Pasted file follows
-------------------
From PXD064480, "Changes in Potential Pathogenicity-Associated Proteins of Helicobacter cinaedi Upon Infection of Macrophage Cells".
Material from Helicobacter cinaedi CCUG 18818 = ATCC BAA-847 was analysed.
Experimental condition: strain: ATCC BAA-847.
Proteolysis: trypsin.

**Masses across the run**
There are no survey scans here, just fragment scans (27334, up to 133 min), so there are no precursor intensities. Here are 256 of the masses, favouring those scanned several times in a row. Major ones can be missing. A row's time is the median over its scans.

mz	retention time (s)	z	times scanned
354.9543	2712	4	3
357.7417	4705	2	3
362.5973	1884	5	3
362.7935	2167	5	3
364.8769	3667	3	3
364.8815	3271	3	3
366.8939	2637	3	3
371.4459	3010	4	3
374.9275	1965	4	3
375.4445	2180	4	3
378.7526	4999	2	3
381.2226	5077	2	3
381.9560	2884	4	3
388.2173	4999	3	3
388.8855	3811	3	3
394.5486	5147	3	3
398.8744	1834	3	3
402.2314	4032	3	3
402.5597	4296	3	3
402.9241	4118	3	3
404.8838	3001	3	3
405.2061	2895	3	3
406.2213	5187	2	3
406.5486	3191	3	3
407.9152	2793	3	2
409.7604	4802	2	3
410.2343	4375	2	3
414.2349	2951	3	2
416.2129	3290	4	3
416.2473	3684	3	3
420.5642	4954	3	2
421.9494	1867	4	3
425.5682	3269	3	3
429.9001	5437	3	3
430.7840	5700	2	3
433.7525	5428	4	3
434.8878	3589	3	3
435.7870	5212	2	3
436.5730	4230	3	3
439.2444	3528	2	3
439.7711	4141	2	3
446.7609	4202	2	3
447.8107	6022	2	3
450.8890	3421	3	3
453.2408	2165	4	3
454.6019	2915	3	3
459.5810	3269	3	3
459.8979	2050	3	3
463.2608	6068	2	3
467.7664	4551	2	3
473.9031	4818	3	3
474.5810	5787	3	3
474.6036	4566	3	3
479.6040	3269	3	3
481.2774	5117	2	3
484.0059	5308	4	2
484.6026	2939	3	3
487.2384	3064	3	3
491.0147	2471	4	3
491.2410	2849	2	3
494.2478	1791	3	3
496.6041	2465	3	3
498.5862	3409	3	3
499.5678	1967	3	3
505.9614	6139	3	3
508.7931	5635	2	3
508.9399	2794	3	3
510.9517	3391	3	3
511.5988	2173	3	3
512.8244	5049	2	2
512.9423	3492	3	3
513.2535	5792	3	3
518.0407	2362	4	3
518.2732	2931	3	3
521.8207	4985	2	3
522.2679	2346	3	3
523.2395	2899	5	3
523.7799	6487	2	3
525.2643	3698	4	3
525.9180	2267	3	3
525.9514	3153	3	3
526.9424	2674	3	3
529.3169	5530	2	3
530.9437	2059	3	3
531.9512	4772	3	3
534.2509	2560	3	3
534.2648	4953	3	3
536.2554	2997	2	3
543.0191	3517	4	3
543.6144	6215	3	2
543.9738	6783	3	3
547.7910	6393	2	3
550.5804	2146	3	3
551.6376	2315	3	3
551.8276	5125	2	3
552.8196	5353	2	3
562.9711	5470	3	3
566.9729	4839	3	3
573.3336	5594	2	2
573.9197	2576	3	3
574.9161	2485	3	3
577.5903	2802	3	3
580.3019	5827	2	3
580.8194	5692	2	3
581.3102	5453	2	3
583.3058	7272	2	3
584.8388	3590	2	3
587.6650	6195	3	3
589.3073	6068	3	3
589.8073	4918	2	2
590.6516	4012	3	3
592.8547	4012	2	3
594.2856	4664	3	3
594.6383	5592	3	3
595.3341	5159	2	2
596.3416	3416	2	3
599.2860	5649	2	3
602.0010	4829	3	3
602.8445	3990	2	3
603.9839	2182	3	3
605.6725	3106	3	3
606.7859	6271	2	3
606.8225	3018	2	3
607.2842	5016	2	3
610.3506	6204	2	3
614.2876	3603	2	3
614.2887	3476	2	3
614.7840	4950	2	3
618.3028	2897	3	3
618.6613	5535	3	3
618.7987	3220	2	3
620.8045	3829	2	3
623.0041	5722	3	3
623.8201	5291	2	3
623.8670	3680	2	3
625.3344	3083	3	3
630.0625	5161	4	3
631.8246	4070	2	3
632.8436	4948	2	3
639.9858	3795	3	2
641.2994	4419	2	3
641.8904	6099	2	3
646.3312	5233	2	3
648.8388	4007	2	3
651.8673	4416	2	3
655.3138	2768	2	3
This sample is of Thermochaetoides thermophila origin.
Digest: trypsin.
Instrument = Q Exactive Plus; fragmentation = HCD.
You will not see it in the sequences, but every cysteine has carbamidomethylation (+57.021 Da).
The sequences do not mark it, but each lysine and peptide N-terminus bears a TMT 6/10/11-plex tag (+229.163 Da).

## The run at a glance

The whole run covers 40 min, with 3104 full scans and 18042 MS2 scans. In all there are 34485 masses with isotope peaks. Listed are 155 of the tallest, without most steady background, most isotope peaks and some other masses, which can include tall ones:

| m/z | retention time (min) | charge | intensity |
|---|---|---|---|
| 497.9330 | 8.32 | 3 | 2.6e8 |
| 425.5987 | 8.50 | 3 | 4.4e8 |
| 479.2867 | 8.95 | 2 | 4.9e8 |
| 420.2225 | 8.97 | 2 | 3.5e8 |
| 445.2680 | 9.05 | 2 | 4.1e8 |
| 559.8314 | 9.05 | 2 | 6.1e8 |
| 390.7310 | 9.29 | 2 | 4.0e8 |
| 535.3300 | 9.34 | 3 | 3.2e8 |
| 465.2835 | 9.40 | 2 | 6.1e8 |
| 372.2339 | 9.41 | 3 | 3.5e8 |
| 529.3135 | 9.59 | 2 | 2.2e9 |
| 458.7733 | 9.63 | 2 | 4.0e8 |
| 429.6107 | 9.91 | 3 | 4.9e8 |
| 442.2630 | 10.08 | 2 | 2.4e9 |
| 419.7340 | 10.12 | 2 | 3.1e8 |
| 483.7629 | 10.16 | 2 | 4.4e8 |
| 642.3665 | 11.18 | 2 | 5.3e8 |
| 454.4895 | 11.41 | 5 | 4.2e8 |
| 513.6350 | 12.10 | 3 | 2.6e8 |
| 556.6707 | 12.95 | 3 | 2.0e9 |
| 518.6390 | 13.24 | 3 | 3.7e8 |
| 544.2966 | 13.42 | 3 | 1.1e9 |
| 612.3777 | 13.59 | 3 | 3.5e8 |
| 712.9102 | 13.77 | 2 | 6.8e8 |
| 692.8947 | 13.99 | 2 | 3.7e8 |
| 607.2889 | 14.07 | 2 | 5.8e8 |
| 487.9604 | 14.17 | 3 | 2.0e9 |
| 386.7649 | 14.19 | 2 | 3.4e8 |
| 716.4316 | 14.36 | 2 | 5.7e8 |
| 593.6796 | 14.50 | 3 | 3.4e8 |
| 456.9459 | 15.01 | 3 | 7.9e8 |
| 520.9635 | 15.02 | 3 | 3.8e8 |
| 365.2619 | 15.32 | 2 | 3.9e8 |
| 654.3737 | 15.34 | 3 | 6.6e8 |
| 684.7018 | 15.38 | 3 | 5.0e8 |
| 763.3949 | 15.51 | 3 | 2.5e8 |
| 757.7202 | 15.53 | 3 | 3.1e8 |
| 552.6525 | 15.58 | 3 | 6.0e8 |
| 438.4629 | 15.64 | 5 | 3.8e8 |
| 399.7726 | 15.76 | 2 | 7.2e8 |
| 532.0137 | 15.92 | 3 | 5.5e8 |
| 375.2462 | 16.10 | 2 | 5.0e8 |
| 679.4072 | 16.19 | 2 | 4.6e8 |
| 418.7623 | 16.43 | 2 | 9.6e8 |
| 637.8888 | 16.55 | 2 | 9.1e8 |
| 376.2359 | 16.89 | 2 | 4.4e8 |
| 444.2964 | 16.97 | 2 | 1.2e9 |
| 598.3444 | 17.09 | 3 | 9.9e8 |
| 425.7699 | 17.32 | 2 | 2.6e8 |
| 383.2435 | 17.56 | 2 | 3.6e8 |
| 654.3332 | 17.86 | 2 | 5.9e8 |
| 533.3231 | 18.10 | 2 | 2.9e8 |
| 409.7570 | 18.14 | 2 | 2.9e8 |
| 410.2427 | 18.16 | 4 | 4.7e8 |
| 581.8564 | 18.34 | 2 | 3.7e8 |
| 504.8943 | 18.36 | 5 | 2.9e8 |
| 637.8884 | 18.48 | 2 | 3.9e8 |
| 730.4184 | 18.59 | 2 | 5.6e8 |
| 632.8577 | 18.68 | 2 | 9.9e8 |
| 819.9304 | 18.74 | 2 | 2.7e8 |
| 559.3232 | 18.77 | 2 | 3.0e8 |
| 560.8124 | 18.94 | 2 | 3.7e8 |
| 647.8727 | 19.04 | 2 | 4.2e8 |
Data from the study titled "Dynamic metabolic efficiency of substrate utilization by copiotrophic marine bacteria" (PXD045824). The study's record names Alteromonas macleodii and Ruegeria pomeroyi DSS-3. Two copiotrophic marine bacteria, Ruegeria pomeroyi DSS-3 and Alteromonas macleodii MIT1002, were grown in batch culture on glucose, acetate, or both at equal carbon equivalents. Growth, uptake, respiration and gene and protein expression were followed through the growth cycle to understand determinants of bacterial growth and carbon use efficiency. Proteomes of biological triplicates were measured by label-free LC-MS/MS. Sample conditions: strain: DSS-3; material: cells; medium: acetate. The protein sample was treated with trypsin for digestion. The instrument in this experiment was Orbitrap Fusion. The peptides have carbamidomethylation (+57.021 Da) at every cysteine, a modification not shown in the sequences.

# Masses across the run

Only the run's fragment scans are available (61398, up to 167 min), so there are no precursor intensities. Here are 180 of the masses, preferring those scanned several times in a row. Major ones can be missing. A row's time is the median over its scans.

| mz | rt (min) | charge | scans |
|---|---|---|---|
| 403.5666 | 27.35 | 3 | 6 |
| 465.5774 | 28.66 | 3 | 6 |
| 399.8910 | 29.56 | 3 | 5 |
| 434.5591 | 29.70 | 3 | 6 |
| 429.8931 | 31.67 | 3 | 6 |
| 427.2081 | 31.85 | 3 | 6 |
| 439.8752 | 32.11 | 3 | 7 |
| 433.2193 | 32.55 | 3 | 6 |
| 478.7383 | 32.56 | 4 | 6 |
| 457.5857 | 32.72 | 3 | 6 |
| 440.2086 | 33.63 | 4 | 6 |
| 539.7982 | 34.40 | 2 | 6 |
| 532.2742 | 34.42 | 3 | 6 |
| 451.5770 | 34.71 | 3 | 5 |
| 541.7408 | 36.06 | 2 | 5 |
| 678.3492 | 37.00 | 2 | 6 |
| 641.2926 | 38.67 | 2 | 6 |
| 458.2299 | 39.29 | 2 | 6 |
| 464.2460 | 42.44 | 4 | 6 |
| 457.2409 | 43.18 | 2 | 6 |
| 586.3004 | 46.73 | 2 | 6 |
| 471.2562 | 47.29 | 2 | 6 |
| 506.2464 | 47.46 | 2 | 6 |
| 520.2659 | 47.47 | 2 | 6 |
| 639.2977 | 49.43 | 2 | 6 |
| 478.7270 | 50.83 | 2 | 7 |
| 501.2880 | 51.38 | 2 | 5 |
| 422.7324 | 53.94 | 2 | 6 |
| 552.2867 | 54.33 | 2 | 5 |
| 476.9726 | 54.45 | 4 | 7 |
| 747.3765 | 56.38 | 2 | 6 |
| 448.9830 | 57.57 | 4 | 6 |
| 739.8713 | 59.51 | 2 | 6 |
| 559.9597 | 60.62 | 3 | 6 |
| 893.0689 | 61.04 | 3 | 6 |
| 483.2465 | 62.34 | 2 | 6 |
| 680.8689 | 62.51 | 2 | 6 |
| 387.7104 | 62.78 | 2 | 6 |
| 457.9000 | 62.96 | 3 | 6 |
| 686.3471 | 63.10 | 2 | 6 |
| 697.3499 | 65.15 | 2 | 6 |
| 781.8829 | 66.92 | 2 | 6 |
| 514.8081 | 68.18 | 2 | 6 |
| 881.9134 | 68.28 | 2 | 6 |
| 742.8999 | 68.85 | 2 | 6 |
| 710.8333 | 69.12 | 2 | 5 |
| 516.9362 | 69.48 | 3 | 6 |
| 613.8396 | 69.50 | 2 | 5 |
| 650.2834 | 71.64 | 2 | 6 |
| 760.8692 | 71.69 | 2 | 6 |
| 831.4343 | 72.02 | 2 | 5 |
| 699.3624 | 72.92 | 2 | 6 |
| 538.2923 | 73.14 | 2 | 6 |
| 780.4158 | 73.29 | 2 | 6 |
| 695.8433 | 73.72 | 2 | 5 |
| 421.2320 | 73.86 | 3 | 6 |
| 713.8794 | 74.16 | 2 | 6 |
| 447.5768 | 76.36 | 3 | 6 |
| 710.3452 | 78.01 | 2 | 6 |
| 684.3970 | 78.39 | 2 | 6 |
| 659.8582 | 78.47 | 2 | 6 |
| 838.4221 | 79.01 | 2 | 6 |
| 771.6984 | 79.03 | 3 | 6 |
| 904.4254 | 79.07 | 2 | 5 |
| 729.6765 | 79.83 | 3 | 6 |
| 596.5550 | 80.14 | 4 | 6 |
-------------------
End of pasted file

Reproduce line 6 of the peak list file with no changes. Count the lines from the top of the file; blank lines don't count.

There are no survey scans here, just fragment scans (27334, up to 133 min), so there are no precursor intensities. Here are 256 of the masses, favouring those scanned several times in a row. Major ones can be missing. A row's time is the median over its scans.